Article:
If anything, I think resuming employment brought out certain idols in my life. I realized that I’m quite selfish with my time and I’m more of a creature of comfort than I thought I was. When a working day is complete, I can’t wait to go back home and just lock myself up in my room and catch up on a day’s worth of social media. When I clock out of the office, I wrestle with making time for others that are harder for me to love. I go back and forth on deciding whether to spend quality time with family over hanging out with friends because I’d much rather be surrounded by the latter. I grumble in my heart when I have to put aside my wants and desires, my so-called “me” time.

There are days when I feel depleted of energy, completely fatigued, and yet I know that I need to lay aside my own selfishness, pride, and love of self in order to be faithful. Sometimes it doesn’t seem “fair.” But employed or not employed, God is always teaching me how to follow him in the mundane. Every day, I have choices I need to make. Do I choose to live for myself or do I choose to surrender and let God reign in my life? Do I choose joy or despair? Dependence in God or control over my own circumstances? Anxiety or confidence in God’s sovereignty?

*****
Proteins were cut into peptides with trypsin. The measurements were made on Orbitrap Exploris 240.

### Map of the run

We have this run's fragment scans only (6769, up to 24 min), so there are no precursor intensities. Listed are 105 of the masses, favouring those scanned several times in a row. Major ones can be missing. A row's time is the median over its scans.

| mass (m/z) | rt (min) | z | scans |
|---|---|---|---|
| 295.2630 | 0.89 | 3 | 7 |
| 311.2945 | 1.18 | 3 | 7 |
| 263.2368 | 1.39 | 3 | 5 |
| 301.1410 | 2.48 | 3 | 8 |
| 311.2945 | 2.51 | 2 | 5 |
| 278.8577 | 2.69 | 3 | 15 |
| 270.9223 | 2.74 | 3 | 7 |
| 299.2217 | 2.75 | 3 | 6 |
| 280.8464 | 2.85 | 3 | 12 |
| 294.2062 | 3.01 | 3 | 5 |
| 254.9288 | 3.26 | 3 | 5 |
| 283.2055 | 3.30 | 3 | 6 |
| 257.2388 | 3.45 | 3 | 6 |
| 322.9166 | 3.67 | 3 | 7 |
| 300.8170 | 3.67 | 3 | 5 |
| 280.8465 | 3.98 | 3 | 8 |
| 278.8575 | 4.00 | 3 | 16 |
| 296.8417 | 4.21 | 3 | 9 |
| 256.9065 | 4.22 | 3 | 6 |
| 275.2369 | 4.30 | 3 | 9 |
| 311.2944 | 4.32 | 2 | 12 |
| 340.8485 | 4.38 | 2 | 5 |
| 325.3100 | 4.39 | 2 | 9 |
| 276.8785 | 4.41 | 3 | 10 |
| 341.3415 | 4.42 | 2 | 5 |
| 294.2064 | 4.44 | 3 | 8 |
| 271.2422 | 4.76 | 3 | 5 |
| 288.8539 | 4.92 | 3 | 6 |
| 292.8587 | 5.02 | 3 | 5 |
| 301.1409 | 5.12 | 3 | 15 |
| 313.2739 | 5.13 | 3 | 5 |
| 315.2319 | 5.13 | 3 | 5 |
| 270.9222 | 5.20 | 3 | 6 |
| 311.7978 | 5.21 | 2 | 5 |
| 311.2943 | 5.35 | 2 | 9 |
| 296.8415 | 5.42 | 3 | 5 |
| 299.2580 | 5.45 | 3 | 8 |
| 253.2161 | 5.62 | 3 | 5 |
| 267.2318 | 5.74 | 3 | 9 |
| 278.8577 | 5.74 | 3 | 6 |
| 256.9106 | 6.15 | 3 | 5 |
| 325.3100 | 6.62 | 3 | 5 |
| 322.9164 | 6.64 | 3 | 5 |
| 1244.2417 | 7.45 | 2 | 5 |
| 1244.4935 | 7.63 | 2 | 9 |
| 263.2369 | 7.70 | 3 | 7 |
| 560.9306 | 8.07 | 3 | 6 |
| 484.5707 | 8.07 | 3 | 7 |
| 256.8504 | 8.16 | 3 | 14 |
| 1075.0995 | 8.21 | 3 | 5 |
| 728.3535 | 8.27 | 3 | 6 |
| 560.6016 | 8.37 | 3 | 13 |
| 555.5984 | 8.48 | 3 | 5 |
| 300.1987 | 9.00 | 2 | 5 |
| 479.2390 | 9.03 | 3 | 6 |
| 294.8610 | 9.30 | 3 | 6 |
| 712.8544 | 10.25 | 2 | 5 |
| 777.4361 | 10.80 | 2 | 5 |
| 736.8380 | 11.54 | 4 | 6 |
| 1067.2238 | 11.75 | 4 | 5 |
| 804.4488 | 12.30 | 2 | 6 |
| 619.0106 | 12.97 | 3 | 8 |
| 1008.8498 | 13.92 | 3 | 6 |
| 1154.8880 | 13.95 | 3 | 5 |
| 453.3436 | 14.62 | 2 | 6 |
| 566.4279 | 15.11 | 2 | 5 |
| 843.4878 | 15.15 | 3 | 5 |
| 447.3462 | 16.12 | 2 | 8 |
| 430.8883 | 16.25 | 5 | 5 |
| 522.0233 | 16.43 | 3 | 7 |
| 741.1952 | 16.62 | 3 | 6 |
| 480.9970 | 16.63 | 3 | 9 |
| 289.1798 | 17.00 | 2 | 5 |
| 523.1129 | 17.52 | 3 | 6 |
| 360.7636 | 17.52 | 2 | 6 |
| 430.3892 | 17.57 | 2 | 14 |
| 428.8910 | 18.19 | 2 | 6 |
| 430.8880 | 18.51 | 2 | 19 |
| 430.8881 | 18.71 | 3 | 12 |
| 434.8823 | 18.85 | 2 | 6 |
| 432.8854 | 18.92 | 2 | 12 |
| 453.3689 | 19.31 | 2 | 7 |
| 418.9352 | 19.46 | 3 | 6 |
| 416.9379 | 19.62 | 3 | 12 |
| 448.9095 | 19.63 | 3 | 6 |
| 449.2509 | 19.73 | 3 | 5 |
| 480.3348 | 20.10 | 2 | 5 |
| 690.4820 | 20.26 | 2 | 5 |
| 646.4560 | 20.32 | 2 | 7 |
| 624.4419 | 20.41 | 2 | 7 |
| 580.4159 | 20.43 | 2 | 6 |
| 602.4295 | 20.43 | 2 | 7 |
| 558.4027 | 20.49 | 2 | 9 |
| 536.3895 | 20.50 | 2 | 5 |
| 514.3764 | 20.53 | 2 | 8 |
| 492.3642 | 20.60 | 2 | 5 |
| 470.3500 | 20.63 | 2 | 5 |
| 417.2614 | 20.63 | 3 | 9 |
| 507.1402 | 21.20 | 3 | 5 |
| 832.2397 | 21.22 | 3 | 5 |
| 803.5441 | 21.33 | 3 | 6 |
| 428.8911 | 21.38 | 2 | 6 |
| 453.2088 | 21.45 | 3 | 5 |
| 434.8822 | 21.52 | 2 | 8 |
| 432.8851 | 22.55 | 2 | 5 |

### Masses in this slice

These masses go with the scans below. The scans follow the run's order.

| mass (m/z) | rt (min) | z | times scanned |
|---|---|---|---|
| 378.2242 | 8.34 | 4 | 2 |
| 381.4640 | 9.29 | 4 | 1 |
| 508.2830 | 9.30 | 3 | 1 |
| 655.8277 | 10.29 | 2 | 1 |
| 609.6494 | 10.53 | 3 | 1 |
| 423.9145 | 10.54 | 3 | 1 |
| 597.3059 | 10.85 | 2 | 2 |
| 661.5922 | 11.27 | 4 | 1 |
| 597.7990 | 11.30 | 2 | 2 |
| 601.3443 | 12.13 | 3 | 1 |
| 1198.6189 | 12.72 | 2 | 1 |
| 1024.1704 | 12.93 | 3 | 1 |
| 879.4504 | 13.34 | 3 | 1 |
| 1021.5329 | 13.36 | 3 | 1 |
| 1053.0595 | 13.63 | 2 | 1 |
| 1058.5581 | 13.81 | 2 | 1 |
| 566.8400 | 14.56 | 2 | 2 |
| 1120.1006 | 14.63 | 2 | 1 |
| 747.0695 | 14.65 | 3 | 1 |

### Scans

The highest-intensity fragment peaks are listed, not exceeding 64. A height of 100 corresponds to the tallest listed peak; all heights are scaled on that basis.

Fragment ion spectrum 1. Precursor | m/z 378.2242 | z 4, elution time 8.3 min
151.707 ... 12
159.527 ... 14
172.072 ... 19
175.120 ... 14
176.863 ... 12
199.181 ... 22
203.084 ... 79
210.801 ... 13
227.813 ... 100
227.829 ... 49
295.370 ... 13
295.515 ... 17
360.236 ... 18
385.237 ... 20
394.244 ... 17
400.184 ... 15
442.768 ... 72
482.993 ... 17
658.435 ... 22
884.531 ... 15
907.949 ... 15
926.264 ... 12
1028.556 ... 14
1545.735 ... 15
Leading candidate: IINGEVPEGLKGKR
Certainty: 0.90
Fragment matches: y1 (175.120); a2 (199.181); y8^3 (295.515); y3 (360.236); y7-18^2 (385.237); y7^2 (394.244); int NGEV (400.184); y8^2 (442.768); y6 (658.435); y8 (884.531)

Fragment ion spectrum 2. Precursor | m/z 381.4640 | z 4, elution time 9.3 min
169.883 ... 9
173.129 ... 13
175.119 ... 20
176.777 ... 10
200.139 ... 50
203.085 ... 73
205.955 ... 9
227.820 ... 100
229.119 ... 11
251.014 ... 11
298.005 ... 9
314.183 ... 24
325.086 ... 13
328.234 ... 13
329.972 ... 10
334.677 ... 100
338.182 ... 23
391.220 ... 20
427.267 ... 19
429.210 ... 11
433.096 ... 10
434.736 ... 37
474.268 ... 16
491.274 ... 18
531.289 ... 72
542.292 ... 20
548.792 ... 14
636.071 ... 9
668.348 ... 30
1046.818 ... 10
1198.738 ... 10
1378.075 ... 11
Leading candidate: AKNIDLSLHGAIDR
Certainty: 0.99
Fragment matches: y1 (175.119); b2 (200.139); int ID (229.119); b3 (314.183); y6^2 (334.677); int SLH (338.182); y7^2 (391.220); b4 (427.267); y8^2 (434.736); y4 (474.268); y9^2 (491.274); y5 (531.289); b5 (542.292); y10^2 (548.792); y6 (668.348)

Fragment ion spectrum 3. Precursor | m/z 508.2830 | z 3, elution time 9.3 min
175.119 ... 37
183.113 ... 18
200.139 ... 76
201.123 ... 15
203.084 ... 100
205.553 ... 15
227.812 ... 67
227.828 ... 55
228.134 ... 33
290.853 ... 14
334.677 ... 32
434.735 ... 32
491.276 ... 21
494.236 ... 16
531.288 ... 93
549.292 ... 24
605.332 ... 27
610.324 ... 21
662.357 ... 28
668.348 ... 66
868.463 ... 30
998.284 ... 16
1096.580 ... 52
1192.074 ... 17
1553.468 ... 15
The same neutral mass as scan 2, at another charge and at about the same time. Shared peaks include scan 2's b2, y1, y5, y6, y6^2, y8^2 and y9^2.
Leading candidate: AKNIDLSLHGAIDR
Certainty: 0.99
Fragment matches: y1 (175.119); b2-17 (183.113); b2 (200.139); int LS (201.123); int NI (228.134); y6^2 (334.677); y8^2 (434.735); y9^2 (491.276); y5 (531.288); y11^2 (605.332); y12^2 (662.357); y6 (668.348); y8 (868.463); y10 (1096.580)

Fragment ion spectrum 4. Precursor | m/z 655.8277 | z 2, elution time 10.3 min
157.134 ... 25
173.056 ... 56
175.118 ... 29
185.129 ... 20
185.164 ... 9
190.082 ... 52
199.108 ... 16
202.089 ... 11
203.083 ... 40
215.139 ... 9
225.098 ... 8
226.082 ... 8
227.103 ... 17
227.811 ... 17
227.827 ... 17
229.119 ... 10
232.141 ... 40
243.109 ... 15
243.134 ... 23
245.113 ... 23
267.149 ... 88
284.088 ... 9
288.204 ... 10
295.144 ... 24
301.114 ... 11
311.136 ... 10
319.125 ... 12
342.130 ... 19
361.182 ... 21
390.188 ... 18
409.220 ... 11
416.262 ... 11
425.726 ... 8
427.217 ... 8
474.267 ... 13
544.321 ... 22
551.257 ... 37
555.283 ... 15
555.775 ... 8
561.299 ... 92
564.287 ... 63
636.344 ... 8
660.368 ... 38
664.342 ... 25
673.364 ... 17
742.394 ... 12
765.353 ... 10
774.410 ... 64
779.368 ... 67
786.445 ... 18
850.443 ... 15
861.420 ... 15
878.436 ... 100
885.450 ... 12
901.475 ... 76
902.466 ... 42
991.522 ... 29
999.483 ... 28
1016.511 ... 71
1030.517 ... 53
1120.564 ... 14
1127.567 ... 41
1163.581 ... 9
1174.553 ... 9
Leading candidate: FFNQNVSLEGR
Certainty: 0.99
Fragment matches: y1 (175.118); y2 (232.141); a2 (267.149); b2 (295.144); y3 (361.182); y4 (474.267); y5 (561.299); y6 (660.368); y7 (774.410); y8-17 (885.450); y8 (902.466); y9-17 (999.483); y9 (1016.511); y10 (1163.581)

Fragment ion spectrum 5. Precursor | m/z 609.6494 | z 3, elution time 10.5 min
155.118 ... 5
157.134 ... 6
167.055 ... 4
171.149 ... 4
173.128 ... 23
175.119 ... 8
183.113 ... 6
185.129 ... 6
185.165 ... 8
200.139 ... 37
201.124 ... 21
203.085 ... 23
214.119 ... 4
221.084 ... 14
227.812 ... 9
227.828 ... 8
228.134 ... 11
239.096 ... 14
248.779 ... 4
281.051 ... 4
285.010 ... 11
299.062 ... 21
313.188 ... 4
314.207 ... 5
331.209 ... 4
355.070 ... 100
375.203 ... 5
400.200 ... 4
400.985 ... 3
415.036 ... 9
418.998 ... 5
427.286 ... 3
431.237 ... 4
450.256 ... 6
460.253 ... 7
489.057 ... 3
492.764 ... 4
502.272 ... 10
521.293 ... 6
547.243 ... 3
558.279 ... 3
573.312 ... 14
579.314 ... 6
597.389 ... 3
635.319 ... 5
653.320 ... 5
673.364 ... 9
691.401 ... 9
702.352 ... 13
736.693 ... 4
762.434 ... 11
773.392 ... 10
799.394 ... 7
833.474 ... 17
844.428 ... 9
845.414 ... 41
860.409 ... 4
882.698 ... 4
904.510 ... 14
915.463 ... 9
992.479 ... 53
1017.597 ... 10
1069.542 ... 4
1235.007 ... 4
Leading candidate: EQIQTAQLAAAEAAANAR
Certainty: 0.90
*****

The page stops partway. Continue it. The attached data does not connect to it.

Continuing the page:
Sacrificial love is hard. Obedience is hard. Persevering is hard. However, if there’s anything that quickly shakes me out of my own pity party, it’s dwelling on the fact that Christ went above and beyond to demonstrate sacrificial love to me. Christ humbled himself and was obedient, even to the point of death on a cross. So in the mornings, when I struggle to wake up and have a cheerful attitude, or when I’m fighting feelings of being overwhelmed, I pray that God would humble and change my heart. I pray that I would repeat Philippians 2 to myself and that I’d cast away any self-centeredness, looking towards Christ as the ultimate example of how to serve and love others, and to have joy in the face of trials.